And then again, I point to the fact that of course when we have higher occupancy that generally translates into higher rental increases. So from where we’re at currently in the portfolio to where we’re viewing full potential we have a good on average three to four points to gain and then a point in expansion and then easily points available through conversion of RV sites into permanent sites for the homes stay and all, all 12-month of the year.
Great, thanks. Just two quick follow-ups based on your response. And that is on the rental turns, is that your operations doing better on the turn or is it just much higher demand that you’re able to fill the sites – the rentals that much more quickly?
Yes. That is consistent for the turns how they’ve been historically, but as the communities have filled and as we’ve had the rentals convert into homeowners all that’s happening is more historic levels of 96% full occupancy looking to – look like 97%, 98% and even 99% today.
I think that demand for the rental program is still very significant, probably I think I’ve mentioned that we have 47,000 applications and I’d say 80% of them, 85% of them are for applications to live in the rental program. So demand is quite high and we do quick turnover, so that is really leading to that higher stabilized occupancy level.
And I guess maybe the same sort of question with respect to the conversion of transients. Is that due to better marketing efforts on your part? Better demand, a combination of both? Maybe you could tell us a little bit about your marketing efforts there.
So I think it is a I think it is a combination of many things. First and foremost, I think it’s a testament to the quality of the RV communities that we have and the amenities that we have for guests to enjoy there. So as we’ve taken over a lot of these rental communities over the past several years, the amenities we’ve added, the attractions we’ve added have really increased guests at the resort. And once they do a transients’ day, they like the resort so much they been converting even more so to annual seasonal guests. And certainly the operations group is highly focused on making that happen.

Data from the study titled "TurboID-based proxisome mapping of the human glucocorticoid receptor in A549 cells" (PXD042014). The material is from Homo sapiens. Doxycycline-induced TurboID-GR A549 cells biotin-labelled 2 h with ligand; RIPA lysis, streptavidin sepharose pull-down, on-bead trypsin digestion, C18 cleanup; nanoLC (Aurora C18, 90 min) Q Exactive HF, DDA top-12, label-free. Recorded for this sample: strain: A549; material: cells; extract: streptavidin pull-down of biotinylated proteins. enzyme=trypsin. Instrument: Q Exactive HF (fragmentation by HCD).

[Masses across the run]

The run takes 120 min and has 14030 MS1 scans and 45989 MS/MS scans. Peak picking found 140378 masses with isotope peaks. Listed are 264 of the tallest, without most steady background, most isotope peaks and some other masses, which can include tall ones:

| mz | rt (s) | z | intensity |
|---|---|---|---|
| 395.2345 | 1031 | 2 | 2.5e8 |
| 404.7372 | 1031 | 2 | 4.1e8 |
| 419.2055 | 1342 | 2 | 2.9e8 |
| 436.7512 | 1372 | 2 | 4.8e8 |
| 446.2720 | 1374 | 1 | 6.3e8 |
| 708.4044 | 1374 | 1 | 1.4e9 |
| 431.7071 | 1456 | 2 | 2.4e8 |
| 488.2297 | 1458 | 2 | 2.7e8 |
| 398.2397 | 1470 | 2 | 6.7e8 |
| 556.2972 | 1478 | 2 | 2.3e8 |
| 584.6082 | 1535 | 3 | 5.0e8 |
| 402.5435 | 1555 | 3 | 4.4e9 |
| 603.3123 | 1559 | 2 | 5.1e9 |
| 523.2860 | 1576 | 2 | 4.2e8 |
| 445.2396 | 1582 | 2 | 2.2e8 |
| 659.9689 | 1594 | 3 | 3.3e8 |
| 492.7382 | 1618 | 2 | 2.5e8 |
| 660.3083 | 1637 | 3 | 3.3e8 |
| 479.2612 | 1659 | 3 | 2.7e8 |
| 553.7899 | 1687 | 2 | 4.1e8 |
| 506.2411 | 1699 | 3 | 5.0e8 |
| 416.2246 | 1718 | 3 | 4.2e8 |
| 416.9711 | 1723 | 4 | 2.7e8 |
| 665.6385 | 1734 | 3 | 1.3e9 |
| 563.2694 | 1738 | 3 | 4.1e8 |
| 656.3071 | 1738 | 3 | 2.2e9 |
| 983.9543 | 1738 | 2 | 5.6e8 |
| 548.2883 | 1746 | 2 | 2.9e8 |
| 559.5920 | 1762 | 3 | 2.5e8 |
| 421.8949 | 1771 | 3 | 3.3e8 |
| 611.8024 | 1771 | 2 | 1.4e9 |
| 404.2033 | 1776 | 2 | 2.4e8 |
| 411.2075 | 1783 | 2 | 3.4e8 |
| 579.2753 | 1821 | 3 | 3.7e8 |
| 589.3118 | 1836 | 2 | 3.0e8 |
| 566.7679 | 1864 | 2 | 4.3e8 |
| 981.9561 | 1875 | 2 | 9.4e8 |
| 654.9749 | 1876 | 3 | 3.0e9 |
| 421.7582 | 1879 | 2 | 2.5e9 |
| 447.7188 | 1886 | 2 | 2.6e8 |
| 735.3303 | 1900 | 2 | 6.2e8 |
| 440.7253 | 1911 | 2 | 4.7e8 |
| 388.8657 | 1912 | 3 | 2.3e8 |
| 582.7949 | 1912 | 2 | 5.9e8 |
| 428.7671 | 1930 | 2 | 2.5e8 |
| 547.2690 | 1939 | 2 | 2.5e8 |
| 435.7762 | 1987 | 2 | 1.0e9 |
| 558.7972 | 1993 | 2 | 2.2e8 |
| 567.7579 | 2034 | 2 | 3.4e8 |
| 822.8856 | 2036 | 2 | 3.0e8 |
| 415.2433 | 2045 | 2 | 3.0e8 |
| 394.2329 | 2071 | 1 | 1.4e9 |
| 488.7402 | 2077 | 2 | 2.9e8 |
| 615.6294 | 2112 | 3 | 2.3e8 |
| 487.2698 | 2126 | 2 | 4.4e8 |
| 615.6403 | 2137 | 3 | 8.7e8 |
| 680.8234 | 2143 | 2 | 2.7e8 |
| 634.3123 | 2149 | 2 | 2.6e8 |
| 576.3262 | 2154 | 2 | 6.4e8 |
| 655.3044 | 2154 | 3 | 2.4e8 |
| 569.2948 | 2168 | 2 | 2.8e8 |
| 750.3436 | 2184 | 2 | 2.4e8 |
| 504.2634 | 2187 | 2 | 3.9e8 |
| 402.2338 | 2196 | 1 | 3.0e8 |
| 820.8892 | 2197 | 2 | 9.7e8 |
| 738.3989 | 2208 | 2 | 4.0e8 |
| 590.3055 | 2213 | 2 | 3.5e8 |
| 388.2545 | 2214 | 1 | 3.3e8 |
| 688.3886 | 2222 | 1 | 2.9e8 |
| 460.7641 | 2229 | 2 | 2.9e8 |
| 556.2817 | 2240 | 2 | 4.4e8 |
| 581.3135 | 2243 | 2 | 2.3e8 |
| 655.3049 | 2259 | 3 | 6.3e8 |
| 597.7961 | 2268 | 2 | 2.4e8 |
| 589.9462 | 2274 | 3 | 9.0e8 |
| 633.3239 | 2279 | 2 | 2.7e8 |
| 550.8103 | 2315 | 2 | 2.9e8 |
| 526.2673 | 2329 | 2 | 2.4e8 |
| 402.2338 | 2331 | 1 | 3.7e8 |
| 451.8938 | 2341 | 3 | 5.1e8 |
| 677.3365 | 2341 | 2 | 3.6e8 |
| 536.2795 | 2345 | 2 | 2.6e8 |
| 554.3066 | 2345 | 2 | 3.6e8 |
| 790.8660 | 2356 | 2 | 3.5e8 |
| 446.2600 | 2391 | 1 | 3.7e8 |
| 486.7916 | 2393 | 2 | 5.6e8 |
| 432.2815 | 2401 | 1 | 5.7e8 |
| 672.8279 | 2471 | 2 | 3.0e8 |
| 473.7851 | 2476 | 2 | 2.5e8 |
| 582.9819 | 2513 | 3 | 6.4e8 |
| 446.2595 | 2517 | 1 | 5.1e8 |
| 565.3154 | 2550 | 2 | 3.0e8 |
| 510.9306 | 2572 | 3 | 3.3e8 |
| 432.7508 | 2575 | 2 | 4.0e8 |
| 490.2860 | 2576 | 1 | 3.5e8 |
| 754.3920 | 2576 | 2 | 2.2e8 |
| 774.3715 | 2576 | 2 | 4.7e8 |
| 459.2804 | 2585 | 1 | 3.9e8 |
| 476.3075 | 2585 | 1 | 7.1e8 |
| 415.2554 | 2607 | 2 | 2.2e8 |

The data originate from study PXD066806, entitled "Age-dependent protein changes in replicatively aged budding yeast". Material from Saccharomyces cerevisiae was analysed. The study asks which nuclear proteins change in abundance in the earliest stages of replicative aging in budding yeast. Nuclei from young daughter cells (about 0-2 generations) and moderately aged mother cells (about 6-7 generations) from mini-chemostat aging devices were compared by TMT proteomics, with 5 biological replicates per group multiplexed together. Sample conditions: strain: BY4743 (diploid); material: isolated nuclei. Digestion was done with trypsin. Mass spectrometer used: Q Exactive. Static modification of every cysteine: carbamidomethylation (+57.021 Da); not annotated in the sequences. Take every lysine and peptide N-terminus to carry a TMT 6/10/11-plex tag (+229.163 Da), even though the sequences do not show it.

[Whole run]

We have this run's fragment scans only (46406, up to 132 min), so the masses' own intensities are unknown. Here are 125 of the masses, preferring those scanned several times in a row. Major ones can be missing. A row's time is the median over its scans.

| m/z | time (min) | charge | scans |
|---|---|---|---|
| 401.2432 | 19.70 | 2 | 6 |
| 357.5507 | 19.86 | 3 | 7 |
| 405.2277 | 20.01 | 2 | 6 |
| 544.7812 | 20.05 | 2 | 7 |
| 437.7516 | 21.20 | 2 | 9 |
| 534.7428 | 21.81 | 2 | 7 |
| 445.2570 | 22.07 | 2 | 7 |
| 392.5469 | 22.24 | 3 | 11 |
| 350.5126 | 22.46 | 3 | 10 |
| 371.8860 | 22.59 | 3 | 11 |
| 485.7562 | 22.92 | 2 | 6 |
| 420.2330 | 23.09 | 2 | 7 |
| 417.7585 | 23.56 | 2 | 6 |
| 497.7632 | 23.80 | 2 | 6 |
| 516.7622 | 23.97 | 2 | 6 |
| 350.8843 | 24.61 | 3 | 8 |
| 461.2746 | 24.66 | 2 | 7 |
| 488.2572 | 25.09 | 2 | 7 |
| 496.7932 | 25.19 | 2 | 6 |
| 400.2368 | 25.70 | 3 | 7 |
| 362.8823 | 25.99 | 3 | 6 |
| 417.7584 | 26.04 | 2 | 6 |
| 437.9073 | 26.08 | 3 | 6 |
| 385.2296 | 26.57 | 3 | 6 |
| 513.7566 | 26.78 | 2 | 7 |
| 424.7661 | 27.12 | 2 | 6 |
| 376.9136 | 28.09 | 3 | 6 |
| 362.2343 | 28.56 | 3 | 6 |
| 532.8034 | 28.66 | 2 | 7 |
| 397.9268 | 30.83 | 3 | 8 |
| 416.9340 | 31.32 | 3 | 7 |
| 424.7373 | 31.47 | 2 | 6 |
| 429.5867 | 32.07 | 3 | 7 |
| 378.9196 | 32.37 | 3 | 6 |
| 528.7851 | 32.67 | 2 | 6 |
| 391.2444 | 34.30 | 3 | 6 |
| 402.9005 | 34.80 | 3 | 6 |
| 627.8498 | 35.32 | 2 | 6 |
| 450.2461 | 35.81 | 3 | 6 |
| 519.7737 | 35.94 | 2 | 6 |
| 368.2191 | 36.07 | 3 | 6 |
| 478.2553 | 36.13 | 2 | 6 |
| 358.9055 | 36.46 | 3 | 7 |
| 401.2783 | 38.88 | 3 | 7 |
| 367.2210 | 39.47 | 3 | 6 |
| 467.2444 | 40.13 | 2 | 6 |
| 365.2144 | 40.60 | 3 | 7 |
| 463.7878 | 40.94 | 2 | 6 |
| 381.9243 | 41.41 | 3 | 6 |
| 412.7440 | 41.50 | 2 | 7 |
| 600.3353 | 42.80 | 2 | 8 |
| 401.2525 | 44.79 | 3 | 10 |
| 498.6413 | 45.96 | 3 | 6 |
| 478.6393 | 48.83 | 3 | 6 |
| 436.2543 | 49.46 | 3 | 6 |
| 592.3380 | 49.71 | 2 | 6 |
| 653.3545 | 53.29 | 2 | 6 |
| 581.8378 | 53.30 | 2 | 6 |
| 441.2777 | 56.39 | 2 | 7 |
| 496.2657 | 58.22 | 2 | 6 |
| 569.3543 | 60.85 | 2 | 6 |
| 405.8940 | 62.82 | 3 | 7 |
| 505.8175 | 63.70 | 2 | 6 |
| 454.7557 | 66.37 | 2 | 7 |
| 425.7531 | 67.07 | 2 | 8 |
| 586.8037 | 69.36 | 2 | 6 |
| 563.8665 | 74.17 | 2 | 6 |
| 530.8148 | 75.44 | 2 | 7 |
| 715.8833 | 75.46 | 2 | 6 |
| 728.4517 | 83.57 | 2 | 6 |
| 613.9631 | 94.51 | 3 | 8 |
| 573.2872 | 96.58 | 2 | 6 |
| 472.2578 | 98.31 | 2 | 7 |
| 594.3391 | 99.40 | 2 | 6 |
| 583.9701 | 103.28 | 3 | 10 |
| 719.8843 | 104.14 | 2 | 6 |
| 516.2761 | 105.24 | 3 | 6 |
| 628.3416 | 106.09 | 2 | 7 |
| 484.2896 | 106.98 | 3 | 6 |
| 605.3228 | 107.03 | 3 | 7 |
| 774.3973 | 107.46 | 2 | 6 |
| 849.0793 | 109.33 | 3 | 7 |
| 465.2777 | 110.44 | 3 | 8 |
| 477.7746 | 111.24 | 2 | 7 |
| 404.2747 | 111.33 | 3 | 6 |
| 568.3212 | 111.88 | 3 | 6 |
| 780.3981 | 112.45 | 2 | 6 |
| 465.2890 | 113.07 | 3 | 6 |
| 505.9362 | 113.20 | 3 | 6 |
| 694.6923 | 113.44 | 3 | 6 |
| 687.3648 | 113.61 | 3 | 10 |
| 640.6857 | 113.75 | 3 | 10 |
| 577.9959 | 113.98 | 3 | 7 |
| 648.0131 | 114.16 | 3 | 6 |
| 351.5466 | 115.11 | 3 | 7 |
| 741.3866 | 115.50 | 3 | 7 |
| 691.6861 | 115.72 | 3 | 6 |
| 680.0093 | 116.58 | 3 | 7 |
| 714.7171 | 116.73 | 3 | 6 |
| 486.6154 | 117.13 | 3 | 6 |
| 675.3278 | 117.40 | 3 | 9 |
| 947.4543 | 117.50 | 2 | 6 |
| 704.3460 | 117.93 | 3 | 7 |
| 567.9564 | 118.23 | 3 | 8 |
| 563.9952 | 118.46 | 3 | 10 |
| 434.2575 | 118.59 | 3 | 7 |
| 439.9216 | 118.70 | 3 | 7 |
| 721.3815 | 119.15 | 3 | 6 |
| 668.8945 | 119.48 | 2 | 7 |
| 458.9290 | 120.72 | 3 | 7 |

And maybe just one more with respect to your disposition of some of the family or all-age communities. Is that a statement about all-age versus age-restricted or is it just geographical? In the past, it’s – the all-age has been a good business for you. And was wondering if now we’re seeing a divergence of the two businesses?
No, it is not a reflection of any difference in strategy. It just reflects, as Karen shared in her remarks, the asset management and decision to shed properties that we don’t think have the greatest long-term growth potential for the portfolio and the shareholders. So in total, what we completed in 2015 was our strategic plan to dispose of 30 properties: so 20 in 2015 and 10 in 2014. So that program is completed. It related to specific properties and we’ve grown our age-restricted ratio in our portfolio from under 10% to 25%. So I think that we are very comfortable with where we are at today. We believe that having the right balance between age and age-restricted communities really provides the best avenue for riding through all economic cycles.
And as we’ve shared before, we find that there is greater pricing elasticity in all-age communities. We can get higher rental increases in good economic times and equal to or slightly greater rental increases as compared to age-restricted communities in more challenging economic times though.
On the flipside, we do experience about 100 basis points difference in the home turnover, where the homes actually leave our communities, between the two segments. Approximately 2% of the homes turn over in all-age communities versus 1% in age-restricted. But having the mix and balance that we have currently leaves us very comfortable that we are well positioned for really all economic cycles. So we’re very comfortable.
Great, thank you.
We’ll take our next question from Nick Joseph from Citi.
Thanks. Can you give more details on the November property sales? What was the cap rate and what was the buyer profile?
Sure. I think it was a mix of public and private and the cap rates ranged from 5.8% to 6.9% amongst the 20 properties sold in fourth quarter.
And is that just for the November or is that including the previously announced dispositions as well?
Those numbers are for the 20 – let me get that 13 and 3; 16 dispositions that took place fourth quarter.
Okay, thanks. And then given the meaningful impact of the November asset sales on 4Q and 2016 results, why did you not put out a release on their closing at the time?
As you know, Nick, we have – and as we’ve discussed on prior calls our intention to dispose of these properties, we have been fine-tuning our portfolio through those strategic dispositions and trying to look to redeploy that capital for higher growth. The sale of these 13 properties that took place late wasn’t not-material to our total assets. And although it did have a minor impact to Q4, we just felt it made more sense to disclose it in the context of the full-year guidance along with everything else that was occurring in the rest of the portfolio.